What to Do When 20 Percent of Your Staff Is Pregnant
As an entrepreneur, you often abide by the mantra: "Be the change you want to see in the world." But what if that backfires?
Consider the example of Sandra Fathi. When the Affect president had her first baby, she wasn't the president of anything--just an employee--and the experience left much to be desired. "I was told I could not be promoted because I had been out of work for three months, and it wouldn't look right, even though I had done the work and was eligible," she says. "I left within six months, because I knew they didn't respect me or value my contributions."
So, she vowed when she founded her own marketing and public relations firm that her employees would have a different experience. Fathi got her views on maternity leave and family accommodations tested when four out of Affect's 20 employees got pregnant in the same year. So, what does a company do when such a large percentage of employees is having life-changing events at the same time?
Evaluate everything. This process began when the company's first employee, vice president Katie Creaser, announced her pregnancy. Though not subject to the Family and Medical Leave Act (for the most part, you have to have 50 employees before you cross that threshold), Fathi decided that it was worth it to the company to act as if they were.
Employees are allowed to take up to 12 weeks off for the birth or adoption of a child, and they are given pay based on how long they've been with Affect, up to six weeks. The company also evaluated its short- term disability plan to make sure employees who had babies (or other short-term illnesses or injuries) would be receiving disability payments while they were off work.
Embrace parenthood as a company. But time off isn't the only thing that new moms (or dads) need. They also need a family-friendly environment, and Affect is determined to provide it. "Because of the way the culture is set up, my employer recognized that my son was a priority from the time I got pregnant until now and that it's important to me, and my job is important to me, too, and I feel very passionate," says Creaser. "You don't have to hide your morning sickness or your need to work from home, and it caused me to feel at ease, which made me better at accommodating things."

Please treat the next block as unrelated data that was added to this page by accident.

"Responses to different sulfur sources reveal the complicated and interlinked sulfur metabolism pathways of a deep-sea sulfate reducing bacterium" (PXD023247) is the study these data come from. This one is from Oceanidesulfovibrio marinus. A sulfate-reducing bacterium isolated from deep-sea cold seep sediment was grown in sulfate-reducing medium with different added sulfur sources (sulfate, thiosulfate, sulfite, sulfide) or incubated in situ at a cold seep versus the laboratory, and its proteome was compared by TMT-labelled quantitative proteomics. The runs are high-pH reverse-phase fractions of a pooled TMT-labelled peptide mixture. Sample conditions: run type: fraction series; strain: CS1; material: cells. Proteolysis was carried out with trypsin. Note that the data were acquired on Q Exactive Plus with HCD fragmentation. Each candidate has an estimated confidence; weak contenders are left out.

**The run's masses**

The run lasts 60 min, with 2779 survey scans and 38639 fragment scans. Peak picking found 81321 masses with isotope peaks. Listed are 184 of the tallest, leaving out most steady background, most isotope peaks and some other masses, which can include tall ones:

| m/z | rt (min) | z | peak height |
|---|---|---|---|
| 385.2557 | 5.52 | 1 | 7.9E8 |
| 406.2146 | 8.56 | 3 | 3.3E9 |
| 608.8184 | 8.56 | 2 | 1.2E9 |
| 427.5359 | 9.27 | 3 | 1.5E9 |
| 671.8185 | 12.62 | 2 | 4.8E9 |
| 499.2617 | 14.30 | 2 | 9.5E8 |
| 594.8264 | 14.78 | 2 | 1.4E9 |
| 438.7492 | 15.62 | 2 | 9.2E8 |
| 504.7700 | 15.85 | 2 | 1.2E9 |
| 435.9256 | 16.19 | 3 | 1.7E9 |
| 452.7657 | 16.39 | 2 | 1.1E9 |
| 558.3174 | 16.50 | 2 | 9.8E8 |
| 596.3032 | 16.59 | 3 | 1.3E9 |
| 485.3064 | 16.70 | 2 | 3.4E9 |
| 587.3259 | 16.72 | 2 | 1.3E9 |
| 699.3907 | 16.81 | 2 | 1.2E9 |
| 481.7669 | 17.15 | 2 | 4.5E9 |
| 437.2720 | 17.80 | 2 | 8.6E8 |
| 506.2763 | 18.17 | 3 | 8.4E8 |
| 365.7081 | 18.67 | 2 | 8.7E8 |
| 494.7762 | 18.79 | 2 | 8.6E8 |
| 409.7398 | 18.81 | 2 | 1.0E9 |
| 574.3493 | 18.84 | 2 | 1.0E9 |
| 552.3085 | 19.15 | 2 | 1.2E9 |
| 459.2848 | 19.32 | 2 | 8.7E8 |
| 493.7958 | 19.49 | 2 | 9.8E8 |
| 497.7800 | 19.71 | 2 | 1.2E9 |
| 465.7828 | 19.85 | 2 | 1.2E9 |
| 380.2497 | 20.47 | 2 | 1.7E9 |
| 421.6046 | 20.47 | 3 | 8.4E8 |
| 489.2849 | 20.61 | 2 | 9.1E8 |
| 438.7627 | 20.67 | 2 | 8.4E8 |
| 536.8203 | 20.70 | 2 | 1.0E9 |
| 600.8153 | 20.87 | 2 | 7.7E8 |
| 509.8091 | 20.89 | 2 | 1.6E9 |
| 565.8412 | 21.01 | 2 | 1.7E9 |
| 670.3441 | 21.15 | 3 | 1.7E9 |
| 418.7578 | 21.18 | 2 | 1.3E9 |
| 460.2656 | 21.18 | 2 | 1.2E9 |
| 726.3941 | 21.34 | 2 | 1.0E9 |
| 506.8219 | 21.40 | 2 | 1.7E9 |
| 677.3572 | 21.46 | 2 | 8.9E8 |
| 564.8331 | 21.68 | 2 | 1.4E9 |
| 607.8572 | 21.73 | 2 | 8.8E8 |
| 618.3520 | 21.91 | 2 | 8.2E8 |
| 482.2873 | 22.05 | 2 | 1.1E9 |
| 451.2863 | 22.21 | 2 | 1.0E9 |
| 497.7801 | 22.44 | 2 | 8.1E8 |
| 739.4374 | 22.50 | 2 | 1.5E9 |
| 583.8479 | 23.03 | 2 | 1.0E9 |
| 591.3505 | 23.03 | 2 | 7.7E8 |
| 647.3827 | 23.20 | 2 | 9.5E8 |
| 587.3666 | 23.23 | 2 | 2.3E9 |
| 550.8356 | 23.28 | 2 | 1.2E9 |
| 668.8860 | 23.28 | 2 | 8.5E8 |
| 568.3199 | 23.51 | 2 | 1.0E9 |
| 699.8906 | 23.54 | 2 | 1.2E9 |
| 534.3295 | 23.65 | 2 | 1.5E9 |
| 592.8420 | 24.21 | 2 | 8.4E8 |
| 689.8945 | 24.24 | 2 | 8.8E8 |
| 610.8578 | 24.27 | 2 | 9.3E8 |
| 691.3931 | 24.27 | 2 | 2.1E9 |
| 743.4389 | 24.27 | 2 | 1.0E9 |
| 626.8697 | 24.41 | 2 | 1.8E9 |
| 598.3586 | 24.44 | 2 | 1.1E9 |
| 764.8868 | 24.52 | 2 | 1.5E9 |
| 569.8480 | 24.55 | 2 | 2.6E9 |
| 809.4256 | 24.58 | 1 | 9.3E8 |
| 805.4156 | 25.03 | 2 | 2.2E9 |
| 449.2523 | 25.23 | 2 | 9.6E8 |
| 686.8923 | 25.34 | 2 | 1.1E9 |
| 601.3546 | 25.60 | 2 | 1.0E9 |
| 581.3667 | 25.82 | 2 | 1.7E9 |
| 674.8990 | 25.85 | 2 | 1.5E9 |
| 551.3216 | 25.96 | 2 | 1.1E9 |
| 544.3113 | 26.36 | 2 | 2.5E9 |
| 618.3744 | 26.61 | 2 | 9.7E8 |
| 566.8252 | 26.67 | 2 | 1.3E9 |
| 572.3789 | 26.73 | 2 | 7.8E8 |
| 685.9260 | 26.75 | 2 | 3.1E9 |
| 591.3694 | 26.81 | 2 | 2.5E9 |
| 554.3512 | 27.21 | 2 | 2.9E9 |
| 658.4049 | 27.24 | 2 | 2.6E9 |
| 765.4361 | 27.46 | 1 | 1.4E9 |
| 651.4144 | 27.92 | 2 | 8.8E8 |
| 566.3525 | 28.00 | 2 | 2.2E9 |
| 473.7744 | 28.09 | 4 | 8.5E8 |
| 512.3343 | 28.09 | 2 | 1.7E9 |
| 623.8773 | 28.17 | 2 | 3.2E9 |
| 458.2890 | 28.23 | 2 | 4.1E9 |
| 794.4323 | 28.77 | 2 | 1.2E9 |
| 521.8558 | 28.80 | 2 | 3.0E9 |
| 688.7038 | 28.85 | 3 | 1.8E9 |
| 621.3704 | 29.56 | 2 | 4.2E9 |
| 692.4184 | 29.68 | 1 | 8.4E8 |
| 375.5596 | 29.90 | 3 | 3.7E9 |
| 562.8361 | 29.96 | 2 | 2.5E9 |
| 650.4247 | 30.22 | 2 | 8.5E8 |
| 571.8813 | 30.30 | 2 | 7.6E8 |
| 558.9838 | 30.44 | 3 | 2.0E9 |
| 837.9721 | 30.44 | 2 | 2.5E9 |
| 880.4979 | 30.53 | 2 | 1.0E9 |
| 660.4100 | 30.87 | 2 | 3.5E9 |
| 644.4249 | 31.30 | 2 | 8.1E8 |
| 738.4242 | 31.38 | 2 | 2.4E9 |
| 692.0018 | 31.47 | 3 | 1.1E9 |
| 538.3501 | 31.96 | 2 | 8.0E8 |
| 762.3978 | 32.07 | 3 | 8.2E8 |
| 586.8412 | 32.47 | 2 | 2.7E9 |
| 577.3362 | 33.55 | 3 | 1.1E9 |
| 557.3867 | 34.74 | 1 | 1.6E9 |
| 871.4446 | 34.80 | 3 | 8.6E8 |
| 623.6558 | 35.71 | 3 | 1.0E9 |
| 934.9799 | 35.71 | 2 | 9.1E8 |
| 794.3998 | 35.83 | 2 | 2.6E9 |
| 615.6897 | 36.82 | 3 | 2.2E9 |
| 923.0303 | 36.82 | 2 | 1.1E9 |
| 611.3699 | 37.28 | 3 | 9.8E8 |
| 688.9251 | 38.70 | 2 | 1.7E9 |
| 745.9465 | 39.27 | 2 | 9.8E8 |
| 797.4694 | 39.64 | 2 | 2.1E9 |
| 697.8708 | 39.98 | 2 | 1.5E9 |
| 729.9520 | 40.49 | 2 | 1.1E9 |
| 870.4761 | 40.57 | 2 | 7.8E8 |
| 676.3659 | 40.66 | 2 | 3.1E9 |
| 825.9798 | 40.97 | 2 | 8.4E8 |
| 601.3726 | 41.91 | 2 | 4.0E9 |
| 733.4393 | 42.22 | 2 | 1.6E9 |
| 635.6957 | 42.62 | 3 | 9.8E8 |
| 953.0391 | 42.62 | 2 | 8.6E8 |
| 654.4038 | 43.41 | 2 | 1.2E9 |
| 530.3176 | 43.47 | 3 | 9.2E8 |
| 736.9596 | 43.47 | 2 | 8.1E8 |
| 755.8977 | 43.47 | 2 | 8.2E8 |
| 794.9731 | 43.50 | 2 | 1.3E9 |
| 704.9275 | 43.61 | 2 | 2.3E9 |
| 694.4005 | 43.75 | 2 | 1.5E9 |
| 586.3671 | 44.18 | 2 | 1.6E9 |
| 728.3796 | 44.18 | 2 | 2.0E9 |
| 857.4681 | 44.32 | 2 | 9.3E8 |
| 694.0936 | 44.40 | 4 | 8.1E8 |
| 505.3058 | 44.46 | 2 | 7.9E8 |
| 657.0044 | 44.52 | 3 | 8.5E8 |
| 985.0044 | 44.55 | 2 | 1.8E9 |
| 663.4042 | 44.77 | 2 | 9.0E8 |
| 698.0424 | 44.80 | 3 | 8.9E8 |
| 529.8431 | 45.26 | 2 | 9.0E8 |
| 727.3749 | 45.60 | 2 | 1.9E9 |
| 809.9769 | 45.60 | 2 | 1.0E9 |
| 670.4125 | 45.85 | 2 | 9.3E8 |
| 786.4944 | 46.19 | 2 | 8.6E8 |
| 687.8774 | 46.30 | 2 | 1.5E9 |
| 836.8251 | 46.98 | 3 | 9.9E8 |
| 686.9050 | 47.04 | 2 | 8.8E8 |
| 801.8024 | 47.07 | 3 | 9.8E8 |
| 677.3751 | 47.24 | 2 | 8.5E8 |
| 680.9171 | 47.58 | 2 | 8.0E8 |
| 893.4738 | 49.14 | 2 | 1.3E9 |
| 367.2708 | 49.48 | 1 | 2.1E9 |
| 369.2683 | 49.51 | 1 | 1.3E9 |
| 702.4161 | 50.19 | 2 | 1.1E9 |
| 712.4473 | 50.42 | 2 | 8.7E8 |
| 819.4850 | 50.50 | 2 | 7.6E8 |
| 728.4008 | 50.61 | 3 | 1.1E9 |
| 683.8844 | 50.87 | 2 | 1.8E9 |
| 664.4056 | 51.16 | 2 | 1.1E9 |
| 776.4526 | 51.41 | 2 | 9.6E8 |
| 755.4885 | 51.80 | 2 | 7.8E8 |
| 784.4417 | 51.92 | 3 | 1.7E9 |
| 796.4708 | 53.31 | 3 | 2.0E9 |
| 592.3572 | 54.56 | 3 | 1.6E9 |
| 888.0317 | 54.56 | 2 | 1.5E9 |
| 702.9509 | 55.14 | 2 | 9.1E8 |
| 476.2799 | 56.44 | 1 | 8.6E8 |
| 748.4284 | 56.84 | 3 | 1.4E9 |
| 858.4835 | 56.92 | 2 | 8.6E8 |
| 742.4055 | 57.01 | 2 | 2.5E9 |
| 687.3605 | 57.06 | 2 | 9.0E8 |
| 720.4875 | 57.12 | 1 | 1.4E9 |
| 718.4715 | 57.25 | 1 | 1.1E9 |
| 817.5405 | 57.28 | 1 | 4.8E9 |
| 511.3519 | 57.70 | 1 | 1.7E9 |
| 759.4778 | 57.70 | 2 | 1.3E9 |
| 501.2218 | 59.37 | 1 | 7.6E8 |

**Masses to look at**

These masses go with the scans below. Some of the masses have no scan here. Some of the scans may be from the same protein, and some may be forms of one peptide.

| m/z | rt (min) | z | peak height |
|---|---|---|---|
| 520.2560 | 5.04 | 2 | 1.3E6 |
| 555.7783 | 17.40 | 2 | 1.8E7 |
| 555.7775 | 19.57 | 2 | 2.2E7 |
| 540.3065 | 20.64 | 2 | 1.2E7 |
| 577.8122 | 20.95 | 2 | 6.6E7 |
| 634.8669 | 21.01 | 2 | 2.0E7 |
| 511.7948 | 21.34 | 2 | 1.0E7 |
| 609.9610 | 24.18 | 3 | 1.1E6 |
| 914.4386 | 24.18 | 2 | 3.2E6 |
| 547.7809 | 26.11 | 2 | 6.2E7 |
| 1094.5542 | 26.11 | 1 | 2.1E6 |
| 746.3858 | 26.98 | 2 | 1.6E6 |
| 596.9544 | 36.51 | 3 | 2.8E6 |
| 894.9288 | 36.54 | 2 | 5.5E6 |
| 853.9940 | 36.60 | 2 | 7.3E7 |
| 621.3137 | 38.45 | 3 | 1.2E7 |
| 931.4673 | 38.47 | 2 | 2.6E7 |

It was also helpful that the first new mom in this baby boom was a vice president--because it allowed the other women to see someone in a leadership role being treated well, and they knew they could expect the same treatment. Which they got.
Plan ahead, and ask employees to do likewise. Good intentions aside, just how do you handle your workload when so many people need lots of time off at once? Affect does this through planning ahead. Fathi explains: "Every employee has a six-month plan, a three-month plan, and a 45-day plan, so there are no surprises. It's not that they are out and suddenly all this work is handed to one person. We're structured in teams. Every account has a minimum of three people, which helps because of historical knowledge and background at any given time."
This planning ahead, communicating with clients, and making sure more than just one person knows what's going on with any account at any given time means that things can continue to run smoothly. Even when snags come up--like canceled day care.
Be OK with surprises. One employee, shortly before she was scheduled to return from maternity leave, found out that her babysitter situation fell through. Rather than panic, they came together and made a plan where she could work from home some days, and Grandma could take the baby on the others until more permanent arrangements could be made.
Why do this sort of thing? Fathi says, "85 percent of our industry is women, so there is no avoiding this issue in the workplace. We definitely want people to know that they don't have to sacrifice that part of their lives to work for us." Affect wants the best people, and to get the best people, you need to treat them like, well, people.
The fourth person to announce a pregnancy apologized to Fathi for not scheduling properly. "You shouldn't need to schedule reproduction!" she says. Everybody looks forward to the next baby.
Don't forget your nonpregnant staff members. But what about the remaining 16 staff members who aren't having babies this year? Do they feel picked on because they have to cover for their colleagues? Absolutely not, says Fathi, because the company recognizes that everyone has a life outside of work.
When an employee has a hobby she wants to pursue, the company will try to accommodate, says Fathi. For instance, when an office manager dreamed of being an opera singer and wanted to go on auditions and summer stock, Affect gave him the time off he needed. "We've had other team members who have dealt with sickness or an aging parent," Fathi says. "So we've really cultivated a culture that we're working towards the same goal... No one is resentful that accommodations are made for one person because we all support each other when needed."
Not that all this accommodation has been easy. It's hasn't. But when you want your employees to treat your clients the right way, you have to treat your employees the right way. And Fathi is determined to do just that.
SUZANNE LUCAS | Columnist
Suzanne Lucas spent 10 years in corporate human resources, where she hired, fired, managed the numbers, and double-checked with the lawyers.